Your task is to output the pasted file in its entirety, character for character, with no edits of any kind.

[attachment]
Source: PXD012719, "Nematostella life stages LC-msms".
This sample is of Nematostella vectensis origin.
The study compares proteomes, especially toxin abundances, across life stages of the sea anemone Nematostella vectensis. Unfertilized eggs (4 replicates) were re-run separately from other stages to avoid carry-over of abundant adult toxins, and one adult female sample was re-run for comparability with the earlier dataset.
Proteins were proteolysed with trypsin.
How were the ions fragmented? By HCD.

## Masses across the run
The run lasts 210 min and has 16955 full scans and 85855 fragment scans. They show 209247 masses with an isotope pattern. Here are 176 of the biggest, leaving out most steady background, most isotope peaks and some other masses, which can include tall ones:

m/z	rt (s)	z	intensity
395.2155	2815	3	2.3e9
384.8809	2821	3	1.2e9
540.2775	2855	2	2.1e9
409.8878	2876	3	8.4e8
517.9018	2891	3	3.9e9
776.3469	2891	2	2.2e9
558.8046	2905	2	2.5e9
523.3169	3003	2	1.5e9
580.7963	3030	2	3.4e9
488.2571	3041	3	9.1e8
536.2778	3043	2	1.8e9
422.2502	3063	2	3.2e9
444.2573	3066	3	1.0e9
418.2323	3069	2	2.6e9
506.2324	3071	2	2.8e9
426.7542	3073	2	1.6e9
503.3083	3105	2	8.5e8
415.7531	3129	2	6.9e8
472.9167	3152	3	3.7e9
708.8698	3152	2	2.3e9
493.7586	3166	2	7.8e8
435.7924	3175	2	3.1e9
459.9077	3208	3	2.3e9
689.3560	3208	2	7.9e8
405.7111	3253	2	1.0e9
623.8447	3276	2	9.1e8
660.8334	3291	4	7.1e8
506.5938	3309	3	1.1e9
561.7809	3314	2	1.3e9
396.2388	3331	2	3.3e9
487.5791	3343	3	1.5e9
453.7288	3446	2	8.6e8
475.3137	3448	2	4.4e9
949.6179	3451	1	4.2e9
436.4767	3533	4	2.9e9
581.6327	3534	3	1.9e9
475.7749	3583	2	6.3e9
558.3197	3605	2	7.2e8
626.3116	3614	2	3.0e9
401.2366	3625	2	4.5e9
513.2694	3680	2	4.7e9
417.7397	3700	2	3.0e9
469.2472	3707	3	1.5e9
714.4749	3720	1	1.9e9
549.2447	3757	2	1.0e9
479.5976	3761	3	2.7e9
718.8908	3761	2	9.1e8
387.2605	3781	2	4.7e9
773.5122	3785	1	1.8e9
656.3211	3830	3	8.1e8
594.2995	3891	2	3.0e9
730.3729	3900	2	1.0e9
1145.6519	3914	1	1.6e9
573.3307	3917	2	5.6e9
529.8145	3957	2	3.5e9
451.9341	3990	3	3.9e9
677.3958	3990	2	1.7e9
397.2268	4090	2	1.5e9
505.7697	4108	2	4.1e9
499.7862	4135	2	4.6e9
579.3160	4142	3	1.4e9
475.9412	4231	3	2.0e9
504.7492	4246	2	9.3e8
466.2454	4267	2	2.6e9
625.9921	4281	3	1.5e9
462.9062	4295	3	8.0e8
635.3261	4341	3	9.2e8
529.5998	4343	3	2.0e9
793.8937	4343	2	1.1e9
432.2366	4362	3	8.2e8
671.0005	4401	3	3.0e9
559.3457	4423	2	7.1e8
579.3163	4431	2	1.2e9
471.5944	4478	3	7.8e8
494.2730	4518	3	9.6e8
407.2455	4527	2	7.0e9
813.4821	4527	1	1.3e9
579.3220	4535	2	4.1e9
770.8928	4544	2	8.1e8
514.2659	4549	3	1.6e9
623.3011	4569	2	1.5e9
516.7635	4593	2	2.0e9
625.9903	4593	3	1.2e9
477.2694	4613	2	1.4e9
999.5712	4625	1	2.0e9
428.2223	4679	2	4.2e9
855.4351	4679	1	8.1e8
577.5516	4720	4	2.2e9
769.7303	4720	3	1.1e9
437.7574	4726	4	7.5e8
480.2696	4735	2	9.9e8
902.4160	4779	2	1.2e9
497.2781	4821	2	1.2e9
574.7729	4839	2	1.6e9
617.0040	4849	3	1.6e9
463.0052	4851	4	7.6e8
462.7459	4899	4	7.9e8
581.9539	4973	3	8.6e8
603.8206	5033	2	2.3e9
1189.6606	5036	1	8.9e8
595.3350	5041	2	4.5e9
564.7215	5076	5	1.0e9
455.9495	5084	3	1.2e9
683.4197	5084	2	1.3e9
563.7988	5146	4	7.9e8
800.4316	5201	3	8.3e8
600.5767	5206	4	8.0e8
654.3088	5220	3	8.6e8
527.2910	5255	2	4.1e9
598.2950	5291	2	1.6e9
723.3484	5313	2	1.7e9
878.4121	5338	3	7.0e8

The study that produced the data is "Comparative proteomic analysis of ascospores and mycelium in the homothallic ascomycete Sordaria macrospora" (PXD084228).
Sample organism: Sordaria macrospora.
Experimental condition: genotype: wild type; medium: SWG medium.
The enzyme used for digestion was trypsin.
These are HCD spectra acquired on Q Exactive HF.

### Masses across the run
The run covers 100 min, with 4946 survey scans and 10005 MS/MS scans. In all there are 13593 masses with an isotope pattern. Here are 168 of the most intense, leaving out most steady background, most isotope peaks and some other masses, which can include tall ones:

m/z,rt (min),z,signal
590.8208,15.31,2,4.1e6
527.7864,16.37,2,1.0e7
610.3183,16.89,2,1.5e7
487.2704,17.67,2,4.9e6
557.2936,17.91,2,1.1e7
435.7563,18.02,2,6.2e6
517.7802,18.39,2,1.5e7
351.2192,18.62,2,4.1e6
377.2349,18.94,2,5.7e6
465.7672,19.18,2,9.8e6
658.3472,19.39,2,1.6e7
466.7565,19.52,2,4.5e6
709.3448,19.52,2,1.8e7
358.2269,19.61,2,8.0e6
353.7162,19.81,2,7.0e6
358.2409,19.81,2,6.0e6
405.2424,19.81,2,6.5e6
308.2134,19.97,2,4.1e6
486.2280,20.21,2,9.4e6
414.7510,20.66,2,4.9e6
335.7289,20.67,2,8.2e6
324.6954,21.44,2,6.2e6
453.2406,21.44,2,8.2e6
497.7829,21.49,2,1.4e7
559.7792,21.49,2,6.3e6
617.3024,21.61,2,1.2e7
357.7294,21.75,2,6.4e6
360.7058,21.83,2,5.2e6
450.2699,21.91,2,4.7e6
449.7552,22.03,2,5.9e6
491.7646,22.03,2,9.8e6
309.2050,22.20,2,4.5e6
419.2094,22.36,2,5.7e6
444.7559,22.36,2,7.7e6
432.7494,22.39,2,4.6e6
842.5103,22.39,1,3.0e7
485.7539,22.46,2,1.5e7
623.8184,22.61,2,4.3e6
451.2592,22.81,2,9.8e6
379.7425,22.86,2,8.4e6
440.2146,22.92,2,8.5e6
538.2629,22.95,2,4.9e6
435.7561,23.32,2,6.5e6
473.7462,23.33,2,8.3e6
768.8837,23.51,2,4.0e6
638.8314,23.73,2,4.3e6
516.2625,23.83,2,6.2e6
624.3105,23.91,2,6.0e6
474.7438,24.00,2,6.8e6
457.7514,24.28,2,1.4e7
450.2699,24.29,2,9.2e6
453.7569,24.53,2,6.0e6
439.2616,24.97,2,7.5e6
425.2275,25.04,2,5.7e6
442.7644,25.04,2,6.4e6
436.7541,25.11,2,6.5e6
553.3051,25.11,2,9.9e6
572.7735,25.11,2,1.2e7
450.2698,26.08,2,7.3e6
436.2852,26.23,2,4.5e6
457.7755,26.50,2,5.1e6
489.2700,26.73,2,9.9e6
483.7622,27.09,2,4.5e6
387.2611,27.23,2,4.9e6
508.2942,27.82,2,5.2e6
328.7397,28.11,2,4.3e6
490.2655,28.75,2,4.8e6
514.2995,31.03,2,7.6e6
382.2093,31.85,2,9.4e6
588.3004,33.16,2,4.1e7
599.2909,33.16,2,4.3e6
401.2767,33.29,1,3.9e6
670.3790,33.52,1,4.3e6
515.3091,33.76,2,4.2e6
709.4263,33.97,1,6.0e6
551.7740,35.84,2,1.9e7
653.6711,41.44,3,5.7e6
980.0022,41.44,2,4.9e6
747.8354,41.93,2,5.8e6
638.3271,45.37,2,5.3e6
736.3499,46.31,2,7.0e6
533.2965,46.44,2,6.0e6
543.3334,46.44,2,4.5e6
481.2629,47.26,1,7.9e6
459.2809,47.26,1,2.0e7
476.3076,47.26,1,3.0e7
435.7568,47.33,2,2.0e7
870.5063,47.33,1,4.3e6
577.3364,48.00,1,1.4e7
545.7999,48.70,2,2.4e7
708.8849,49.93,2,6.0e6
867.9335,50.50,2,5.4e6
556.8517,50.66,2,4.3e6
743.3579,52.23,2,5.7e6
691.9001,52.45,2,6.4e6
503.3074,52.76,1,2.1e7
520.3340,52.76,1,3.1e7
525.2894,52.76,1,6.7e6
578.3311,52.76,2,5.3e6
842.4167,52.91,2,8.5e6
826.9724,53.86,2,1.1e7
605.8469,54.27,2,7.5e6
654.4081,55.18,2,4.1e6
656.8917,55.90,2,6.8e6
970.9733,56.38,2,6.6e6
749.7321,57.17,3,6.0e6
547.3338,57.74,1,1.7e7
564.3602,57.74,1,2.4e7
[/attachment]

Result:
Source: PXD012719, "Nematostella life stages LC-msms".
This sample is of Nematostella vectensis origin.
The study compares proteomes, especially toxin abundances, across life stages of the sea anemone Nematostella vectensis. Unfertilized eggs (4 replicates) were re-run separately from other stages to avoid carry-over of abundant adult toxins, and one adult female sample was re-run for comparability with the earlier dataset.
Proteins were proteolysed with trypsin.
How were the ions fragmented? By HCD.

## Masses across the run
The run lasts 210 min and has 16955 full scans and 85855 fragment scans. They show 209247 masses with an isotope pattern. Here are 176 of the biggest, leaving out most steady background, most isotope peaks and some other masses, which can include tall ones:

m/z	rt (s)	z	intensity
395.2155	2815	3	2.3e9
384.8809	2821	3	1.2e9
540.2775	2855	2	2.1e9
409.8878	2876	3	8.4e8
517.9018	2891	3	3.9e9
776.3469	2891	2	2.2e9
558.8046	2905	2	2.5e9
523.3169	3003	2	1.5e9
580.7963	3030	2	3.4e9
488.2571	3041	3	9.1e8
536.2778	3043	2	1.8e9
422.2502	3063	2	3.2e9
444.2573	3066	3	1.0e9
418.2323	3069	2	2.6e9
506.2324	3071	2	2.8e9
426.7542	3073	2	1.6e9
503.3083	3105	2	8.5e8
415.7531	3129	2	6.9e8
472.9167	3152	3	3.7e9
708.8698	3152	2	2.3e9
493.7586	3166	2	7.8e8
435.7924	3175	2	3.1e9
459.9077	3208	3	2.3e9
689.3560	3208	2	7.9e8
405.7111	3253	2	1.0e9
623.8447	3276	2	9.1e8
660.8334	3291	4	7.1e8
506.5938	3309	3	1.1e9
561.7809	3314	2	1.3e9
396.2388	3331	2	3.3e9
487.5791	3343	3	1.5e9
453.7288	3446	2	8.6e8
475.3137	3448	2	4.4e9
949.6179	3451	1	4.2e9
436.4767	3533	4	2.9e9
581.6327	3534	3	1.9e9
475.7749	3583	2	6.3e9
558.3197	3605	2	7.2e8
626.3116	3614	2	3.0e9
401.2366	3625	2	4.5e9
513.2694	3680	2	4.7e9
417.7397	3700	2	3.0e9
469.2472	3707	3	1.5e9
714.4749	3720	1	1.9e9
549.2447	3757	2	1.0e9
479.5976	3761	3	2.7e9
718.8908	3761	2	9.1e8
387.2605	3781	2	4.7e9
773.5122	3785	1	1.8e9
656.3211	3830	3	8.1e8
594.2995	3891	2	3.0e9
730.3729	3900	2	1.0e9
1145.6519	3914	1	1.6e9
573.3307	3917	2	5.6e9
529.8145	3957	2	3.5e9
451.9341	3990	3	3.9e9
677.3958	3990	2	1.7e9
397.2268	4090	2	1.5e9
505.7697	4108	2	4.1e9
499.7862	4135	2	4.6e9
579.3160	4142	3	1.4e9
475.9412	4231	3	2.0e9
504.7492	4246	2	9.3e8
466.2454	4267	2	2.6e9
625.9921	4281	3	1.5e9
462.9062	4295	3	8.0e8
635.3261	4341	3	9.2e8
529.5998	4343	3	2.0e9
793.8937	4343	2	1.1e9
432.2366	4362	3	8.2e8
671.0005	4401	3	3.0e9
559.3457	4423	2	7.1e8
579.3163	4431	2	1.2e9
471.5944	4478	3	7.8e8
494.2730	4518	3	9.6e8
407.2455	4527	2	7.0e9
813.4821	4527	1	1.3e9
579.3220	4535	2	4.1e9
770.8928	4544	2	8.1e8
514.2659	4549	3	1.6e9
623.3011	4569	2	1.5e9
516.7635	4593	2	2.0e9
625.9903	4593	3	1.2e9
477.2694	4613	2	1.4e9
999.5712	4625	1	2.0e9
428.2223	4679	2	4.2e9
855.4351	4679	1	8.1e8
577.5516	4720	4	2.2e9
769.7303	4720	3	1.1e9
437.7574	4726	4	7.5e8
480.2696	4735	2	9.9e8
902.4160	4779	2	1.2e9
497.2781	4821	2	1.2e9
574.7729	4839	2	1.6e9
617.0040	4849	3	1.6e9
463.0052	4851	4	7.6e8
462.7459	4899	4	7.9e8
581.9539	4973	3	8.6e8
603.8206	5033	2	2.3e9
1189.6606	5036	1	8.9e8
595.3350	5041	2	4.5e9
564.7215	5076	5	1.0e9
455.9495	5084	3	1.2e9
683.4197	5084	2	1.3e9
563.7988	5146	4	7.9e8
800.4316	5201	3	8.3e8
600.5767	5206	4	8.0e8
654.3088	5220	3	8.6e8
527.2910	5255	2	4.1e9
598.2950	5291	2	1.6e9
723.3484	5313	2	1.7e9
878.4121	5338	3	7.0e8

The study that produced the data is "Comparative proteomic analysis of ascospores and mycelium in the homothallic ascomycete Sordaria macrospora" (PXD084228).
Sample organism: Sordaria macrospora.
Experimental condition: genotype: wild type; medium: SWG medium.
The enzyme used for digestion was trypsin.
These are HCD spectra acquired on Q Exactive HF.

### Masses across the run
The run covers 100 min, with 4946 survey scans and 10005 MS/MS scans. In all there are 13593 masses with an isotope pattern. Here are 168 of the most intense, leaving out most steady background, most isotope peaks and some other masses, which can include tall ones:

m/z,rt (min),z,signal
590.8208,15.31,2,4.1e6
527.7864,16.37,2,1.0e7
610.3183,16.89,2,1.5e7
487.2704,17.67,2,4.9e6
557.2936,17.91,2,1.1e7
435.7563,18.02,2,6.2e6
517.7802,18.39,2,1.5e7
351.2192,18.62,2,4.1e6
377.2349,18.94,2,5.7e6
465.7672,19.18,2,9.8e6
658.3472,19.39,2,1.6e7
466.7565,19.52,2,4.5e6
709.3448,19.52,2,1.8e7
358.2269,19.61,2,8.0e6
353.7162,19.81,2,7.0e6
358.2409,19.81,2,6.0e6
405.2424,19.81,2,6.5e6
308.2134,19.97,2,4.1e6
486.2280,20.21,2,9.4e6
414.7510,20.66,2,4.9e6
335.7289,20.67,2,8.2e6
324.6954,21.44,2,6.2e6
453.2406,21.44,2,8.2e6
497.7829,21.49,2,1.4e7
559.7792,21.49,2,6.3e6
617.3024,21.61,2,1.2e7
357.7294,21.75,2,6.4e6
360.7058,21.83,2,5.2e6
450.2699,21.91,2,4.7e6
449.7552,22.03,2,5.9e6
491.7646,22.03,2,9.8e6
309.2050,22.20,2,4.5e6
419.2094,22.36,2,5.7e6
444.7559,22.36,2,7.7e6
432.7494,22.39,2,4.6e6
842.5103,22.39,1,3.0e7
485.7539,22.46,2,1.5e7
623.8184,22.61,2,4.3e6
451.2592,22.81,2,9.8e6
379.7425,22.86,2,8.4e6
440.2146,22.92,2,8.5e6
538.2629,22.95,2,4.9e6
435.7561,23.32,2,6.5e6
473.7462,23.33,2,8.3e6
768.8837,23.51,2,4.0e6
638.8314,23.73,2,4.3e6
516.2625,23.83,2,6.2e6
624.3105,23.91,2,6.0e6
474.7438,24.00,2,6.8e6
457.7514,24.28,2,1.4e7
450.2699,24.29,2,9.2e6
453.7569,24.53,2,6.0e6
439.2616,24.97,2,7.5e6
425.2275,25.04,2,5.7e6
442.7644,25.04,2,6.4e6
436.7541,25.11,2,6.5e6
553.3051,25.11,2,9.9e6
572.7735,25.11,2,1.2e7
450.2698,26.08,2,7.3e6
436.2852,26.23,2,4.5e6
457.7755,26.50,2,5.1e6
489.2700,26.73,2,9.9e6
483.7622,27.09,2,4.5e6
387.2611,27.23,2,4.9e6
508.2942,27.82,2,5.2e6
328.7397,28.11,2,4.3e6
490.2655,28.75,2,4.8e6
514.2995,31.03,2,7.6e6
382.2093,31.85,2,9.4e6
588.3004,33.16,2,4.1e7
599.2909,33.16,2,4.3e6
401.2767,33.29,1,3.9e6
670.3790,33.52,1,4.3e6
515.3091,33.76,2,4.2e6
709.4263,33.97,1,6.0e6
551.7740,35.84,2,1.9e7
653.6711,41.44,3,5.7e6
980.0022,41.44,2,4.9e6
747.8354,41.93,2,5.8e6
638.3271,45.37,2,5.3e6
736.3499,46.31,2,7.0e6
533.2965,46.44,2,6.0e6
543.3334,46.44,2,4.5e6
481.2629,47.26,1,7.9e6
459.2809,47.26,1,2.0e7
476.3076,47.26,1,3.0e7
435.7568,47.33,2,2.0e7
870.5063,47.33,1,4.3e6
577.3364,48.00,1,1.4e7
545.7999,48.70,2,2.4e7
708.8849,49.93,2,6.0e6
867.9335,50.50,2,5.4e6
556.8517,50.66,2,4.3e6
743.3579,52.23,2,5.7e6
691.9001,52.45,2,6.4e6
503.3074,52.76,1,2.1e7
520.3340,52.76,1,3.1e7
525.2894,52.76,1,6.7e6
578.3311,52.76,2,5.3e6
842.4167,52.91,2,8.5e6
826.9724,53.86,2,1.1e7
605.8469,54.27,2,7.5e6
654.4081,55.18,2,4.1e6
656.8917,55.90,2,6.8e6
970.9733,56.38,2,6.6e6
749.7321,57.17,3,6.0e6
547.3338,57.74,1,1.7e7
564.3602,57.74,1,2.4e7